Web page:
The revelation follows a recent study of census data by the Center for Immigration Studies, which found that in 2010, 36 percent of immigrant-headed households were on at least one major welfare program — largely nutrition assistance and Medicaid (both considered inadmissible in determining one’s dependency risk according to current policy) — compared to 23 percent of native headed households. Based on the study, the top countries for which welfare use was highest among their immigrant-heads of households in America were Mexico (57 percent), Guatemala (55 percent) and the Dominican Republic (54 percent).
The first deadline to offer a response to questions pertaining to the public charge policy was Aug. 20, but DHS offered nothing.
In September, the State Department provided some data points on the number of individuals denied visas on the basis of becoming a public charge and the number able to overcome that denial through an affidavit of support — but indicated that the majority of the senators’ inquiries about the policy falls under the purview of DHS.
Last week, the four senators — Utah Republican Sen. Orrin Hatch, Kansas Republican Sen. Pat Roberts, Sen. Sessions and Iowa Republican Sen. Chuck Grassley — sent follow-up letters with an Oct. 1 deadline to both agencies pressing for a complete explanation as to how the watered down approach achieves congressional intent and numbers pertaining to the total number of applications received.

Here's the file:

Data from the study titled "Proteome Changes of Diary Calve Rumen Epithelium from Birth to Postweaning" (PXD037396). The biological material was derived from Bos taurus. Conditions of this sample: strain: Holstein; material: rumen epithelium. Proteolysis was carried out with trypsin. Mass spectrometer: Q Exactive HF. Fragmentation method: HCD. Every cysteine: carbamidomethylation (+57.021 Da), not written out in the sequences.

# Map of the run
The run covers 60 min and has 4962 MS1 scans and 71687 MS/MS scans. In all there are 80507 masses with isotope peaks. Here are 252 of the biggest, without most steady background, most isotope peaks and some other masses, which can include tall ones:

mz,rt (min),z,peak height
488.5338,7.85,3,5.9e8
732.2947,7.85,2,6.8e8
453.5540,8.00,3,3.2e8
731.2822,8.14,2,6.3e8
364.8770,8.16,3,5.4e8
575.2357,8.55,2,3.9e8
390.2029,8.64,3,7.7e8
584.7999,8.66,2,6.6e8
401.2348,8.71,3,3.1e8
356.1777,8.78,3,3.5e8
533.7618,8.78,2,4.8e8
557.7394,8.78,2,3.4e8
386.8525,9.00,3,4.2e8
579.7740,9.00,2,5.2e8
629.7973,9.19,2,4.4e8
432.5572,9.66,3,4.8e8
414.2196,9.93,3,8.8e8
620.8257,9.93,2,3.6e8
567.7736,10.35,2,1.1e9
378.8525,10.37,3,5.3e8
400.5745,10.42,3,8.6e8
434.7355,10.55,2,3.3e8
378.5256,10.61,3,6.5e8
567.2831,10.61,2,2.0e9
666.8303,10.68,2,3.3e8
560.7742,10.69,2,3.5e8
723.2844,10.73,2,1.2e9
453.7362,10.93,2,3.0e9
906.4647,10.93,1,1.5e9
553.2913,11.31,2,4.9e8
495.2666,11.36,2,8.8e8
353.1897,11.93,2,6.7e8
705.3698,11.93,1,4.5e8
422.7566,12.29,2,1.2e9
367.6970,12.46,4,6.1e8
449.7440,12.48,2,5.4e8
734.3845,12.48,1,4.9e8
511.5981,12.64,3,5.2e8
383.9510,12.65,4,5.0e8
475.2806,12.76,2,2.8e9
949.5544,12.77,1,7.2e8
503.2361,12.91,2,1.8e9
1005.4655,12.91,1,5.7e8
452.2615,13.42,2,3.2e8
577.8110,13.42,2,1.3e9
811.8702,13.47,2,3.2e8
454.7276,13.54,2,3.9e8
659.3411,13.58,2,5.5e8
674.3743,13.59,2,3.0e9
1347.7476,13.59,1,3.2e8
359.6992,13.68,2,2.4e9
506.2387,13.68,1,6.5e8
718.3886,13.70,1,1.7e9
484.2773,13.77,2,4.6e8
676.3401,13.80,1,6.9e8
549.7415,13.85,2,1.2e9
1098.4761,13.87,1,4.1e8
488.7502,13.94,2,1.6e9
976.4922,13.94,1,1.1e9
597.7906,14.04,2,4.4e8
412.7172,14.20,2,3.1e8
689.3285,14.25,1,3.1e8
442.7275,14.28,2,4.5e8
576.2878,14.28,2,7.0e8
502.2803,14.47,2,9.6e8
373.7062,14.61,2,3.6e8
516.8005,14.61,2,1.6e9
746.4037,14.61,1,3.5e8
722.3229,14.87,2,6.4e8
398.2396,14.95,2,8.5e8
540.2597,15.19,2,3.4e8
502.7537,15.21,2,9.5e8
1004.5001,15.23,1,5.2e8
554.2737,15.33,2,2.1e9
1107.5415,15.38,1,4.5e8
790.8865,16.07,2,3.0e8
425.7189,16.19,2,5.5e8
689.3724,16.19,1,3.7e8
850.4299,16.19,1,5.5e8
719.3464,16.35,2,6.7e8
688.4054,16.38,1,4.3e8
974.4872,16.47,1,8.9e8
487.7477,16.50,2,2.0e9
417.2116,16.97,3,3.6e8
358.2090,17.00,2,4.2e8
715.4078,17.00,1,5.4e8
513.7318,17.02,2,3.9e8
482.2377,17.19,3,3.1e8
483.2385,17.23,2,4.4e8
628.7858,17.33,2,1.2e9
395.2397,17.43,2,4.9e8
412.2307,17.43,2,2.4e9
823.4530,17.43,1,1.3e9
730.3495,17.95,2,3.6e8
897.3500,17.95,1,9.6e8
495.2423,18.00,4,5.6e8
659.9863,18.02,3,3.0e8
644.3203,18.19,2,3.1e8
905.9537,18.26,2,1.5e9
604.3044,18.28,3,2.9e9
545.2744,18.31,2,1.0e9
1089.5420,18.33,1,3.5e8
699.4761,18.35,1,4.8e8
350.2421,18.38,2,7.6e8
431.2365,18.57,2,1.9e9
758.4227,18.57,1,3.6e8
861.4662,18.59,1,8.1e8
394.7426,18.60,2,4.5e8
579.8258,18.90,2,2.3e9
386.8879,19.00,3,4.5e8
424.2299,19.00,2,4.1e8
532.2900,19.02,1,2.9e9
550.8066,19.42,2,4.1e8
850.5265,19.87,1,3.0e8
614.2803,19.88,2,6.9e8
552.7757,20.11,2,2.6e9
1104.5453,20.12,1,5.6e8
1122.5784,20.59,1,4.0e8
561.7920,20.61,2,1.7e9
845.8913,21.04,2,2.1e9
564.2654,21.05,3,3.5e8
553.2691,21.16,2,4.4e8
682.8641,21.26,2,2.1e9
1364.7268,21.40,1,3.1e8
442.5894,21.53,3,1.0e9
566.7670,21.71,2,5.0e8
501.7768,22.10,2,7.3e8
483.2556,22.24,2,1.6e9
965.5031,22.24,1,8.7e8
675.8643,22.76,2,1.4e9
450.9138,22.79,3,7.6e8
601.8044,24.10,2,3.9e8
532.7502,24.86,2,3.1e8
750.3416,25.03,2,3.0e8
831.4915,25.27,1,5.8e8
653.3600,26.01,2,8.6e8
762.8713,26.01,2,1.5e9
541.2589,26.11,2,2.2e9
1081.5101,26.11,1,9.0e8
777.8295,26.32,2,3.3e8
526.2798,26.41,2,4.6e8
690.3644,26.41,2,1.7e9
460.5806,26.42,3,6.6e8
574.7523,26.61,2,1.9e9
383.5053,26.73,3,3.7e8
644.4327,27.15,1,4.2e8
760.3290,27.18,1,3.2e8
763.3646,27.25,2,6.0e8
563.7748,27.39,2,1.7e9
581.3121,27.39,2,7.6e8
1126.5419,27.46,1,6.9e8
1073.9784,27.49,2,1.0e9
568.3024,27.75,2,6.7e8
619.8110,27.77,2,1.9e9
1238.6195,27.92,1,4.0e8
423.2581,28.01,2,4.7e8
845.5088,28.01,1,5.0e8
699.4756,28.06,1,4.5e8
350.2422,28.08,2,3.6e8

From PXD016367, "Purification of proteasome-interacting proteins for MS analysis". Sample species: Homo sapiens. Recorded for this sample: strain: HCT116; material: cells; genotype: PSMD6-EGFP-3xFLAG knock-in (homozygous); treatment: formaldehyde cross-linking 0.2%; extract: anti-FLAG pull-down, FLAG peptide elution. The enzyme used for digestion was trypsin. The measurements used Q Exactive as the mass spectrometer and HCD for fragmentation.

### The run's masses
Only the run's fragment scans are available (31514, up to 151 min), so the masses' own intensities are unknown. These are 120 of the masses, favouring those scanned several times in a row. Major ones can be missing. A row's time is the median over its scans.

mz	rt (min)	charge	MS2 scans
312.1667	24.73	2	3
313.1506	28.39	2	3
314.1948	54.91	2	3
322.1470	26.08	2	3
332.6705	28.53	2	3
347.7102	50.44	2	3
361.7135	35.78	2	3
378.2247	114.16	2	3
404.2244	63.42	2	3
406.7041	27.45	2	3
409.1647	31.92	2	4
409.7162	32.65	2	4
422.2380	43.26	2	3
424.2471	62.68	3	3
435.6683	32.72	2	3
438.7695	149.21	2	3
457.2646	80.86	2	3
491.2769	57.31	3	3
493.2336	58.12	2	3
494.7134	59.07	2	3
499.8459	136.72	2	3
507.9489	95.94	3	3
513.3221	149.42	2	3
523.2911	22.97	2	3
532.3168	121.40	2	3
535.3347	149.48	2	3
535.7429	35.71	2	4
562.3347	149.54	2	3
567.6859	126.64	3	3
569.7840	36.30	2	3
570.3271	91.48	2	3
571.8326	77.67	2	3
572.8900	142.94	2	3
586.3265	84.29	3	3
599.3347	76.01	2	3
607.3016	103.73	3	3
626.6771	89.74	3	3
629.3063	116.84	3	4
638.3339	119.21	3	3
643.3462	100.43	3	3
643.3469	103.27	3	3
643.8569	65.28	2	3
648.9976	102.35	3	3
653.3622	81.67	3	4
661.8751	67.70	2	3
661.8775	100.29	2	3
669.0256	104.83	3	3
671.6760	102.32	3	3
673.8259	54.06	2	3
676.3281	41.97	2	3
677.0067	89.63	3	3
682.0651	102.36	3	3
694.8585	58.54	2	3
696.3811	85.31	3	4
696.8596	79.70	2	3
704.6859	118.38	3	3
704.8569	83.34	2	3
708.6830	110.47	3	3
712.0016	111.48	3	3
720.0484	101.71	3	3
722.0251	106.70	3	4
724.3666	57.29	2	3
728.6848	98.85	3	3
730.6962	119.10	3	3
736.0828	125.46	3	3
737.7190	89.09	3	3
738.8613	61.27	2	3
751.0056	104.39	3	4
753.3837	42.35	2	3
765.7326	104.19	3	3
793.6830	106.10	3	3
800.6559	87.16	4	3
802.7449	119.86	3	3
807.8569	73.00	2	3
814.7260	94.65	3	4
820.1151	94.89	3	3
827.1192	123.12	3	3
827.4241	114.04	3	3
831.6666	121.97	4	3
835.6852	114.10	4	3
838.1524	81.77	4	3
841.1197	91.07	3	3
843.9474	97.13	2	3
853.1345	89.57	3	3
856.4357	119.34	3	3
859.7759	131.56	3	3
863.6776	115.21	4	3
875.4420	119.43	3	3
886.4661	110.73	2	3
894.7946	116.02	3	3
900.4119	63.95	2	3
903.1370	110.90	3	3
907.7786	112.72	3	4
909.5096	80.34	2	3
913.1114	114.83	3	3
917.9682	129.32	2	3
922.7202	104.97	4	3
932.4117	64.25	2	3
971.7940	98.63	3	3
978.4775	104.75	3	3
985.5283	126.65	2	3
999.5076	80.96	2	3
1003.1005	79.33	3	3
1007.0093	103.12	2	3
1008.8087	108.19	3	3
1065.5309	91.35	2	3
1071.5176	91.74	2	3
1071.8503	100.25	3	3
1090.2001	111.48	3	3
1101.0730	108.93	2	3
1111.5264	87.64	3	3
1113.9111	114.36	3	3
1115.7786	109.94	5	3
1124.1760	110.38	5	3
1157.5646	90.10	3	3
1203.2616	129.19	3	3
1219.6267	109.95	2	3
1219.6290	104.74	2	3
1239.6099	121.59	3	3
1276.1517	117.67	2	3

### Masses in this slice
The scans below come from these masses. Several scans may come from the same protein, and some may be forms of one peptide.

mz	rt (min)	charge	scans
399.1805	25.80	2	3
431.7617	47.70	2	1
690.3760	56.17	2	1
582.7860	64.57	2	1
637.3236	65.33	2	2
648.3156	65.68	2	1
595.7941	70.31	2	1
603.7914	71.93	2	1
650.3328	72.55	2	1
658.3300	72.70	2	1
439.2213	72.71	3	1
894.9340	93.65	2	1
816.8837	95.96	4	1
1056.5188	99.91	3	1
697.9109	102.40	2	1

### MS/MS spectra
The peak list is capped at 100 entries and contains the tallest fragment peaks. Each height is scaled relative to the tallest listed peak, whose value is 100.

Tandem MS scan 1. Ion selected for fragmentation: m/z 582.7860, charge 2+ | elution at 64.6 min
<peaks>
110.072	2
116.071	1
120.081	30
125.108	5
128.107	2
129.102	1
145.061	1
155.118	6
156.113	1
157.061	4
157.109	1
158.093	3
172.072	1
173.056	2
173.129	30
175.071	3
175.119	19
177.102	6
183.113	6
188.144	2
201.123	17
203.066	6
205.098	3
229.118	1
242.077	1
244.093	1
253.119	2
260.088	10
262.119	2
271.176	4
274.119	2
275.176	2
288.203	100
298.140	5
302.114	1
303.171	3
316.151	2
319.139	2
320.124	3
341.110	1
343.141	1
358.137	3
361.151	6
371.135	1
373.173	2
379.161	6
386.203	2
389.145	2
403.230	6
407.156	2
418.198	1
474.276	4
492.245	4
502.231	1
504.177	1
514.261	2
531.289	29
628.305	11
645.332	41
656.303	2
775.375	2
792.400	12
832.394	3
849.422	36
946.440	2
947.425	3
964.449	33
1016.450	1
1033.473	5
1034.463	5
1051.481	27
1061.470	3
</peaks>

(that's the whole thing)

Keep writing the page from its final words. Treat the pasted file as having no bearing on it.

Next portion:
“Indeed, under your interpretation, an able-bodied immigrant of working age could receive the bulk of his or her income in the form of federal welfare and still not be deemed a ‘public charge,'” the four senators wrote in their initial August request for answers.
DHS again missed that deadline Monday, as did the State Department.
The numbers and unresponsiveness have Sessions convinced that DHS and the federal government have something to hide.
“The Department of Homeland Security’s continued refusal to provide the requested information — which is readily accessible to them — demonstrates a desire to cover up their failure to enforce the law,” Sessions told TheDC, going on to add that the nation’s “immigration policy should not be conducted in secret. The American people have a right to know the answers to each and every item in our letters.”
The finding comes as TheDC reported Monday that the USDA has been conducting meetings with the Mexican government to promote food stamp use among Mexican immigrants and that the food stamp enrollment among non-citizens has doubled (reaching an estimated 1.63 million legal non-citizen participants) since President Barack Obama took office.
Participation in the food stamp program is one of the many government benefits that are considered inadmissible when the government reviews entry applications.
“The United States is borrowing huge sums of money from foreign nations to feed, house, clothe and support millions of their citizens now living in the U.S. who were supposed to be able to be able to support themselves,” Sessions added, noting that while Americans are struggling to find work, the government is “granting visas to those who will not only compete for available jobs but who will draw billions in financial assistance from US taxpayers.”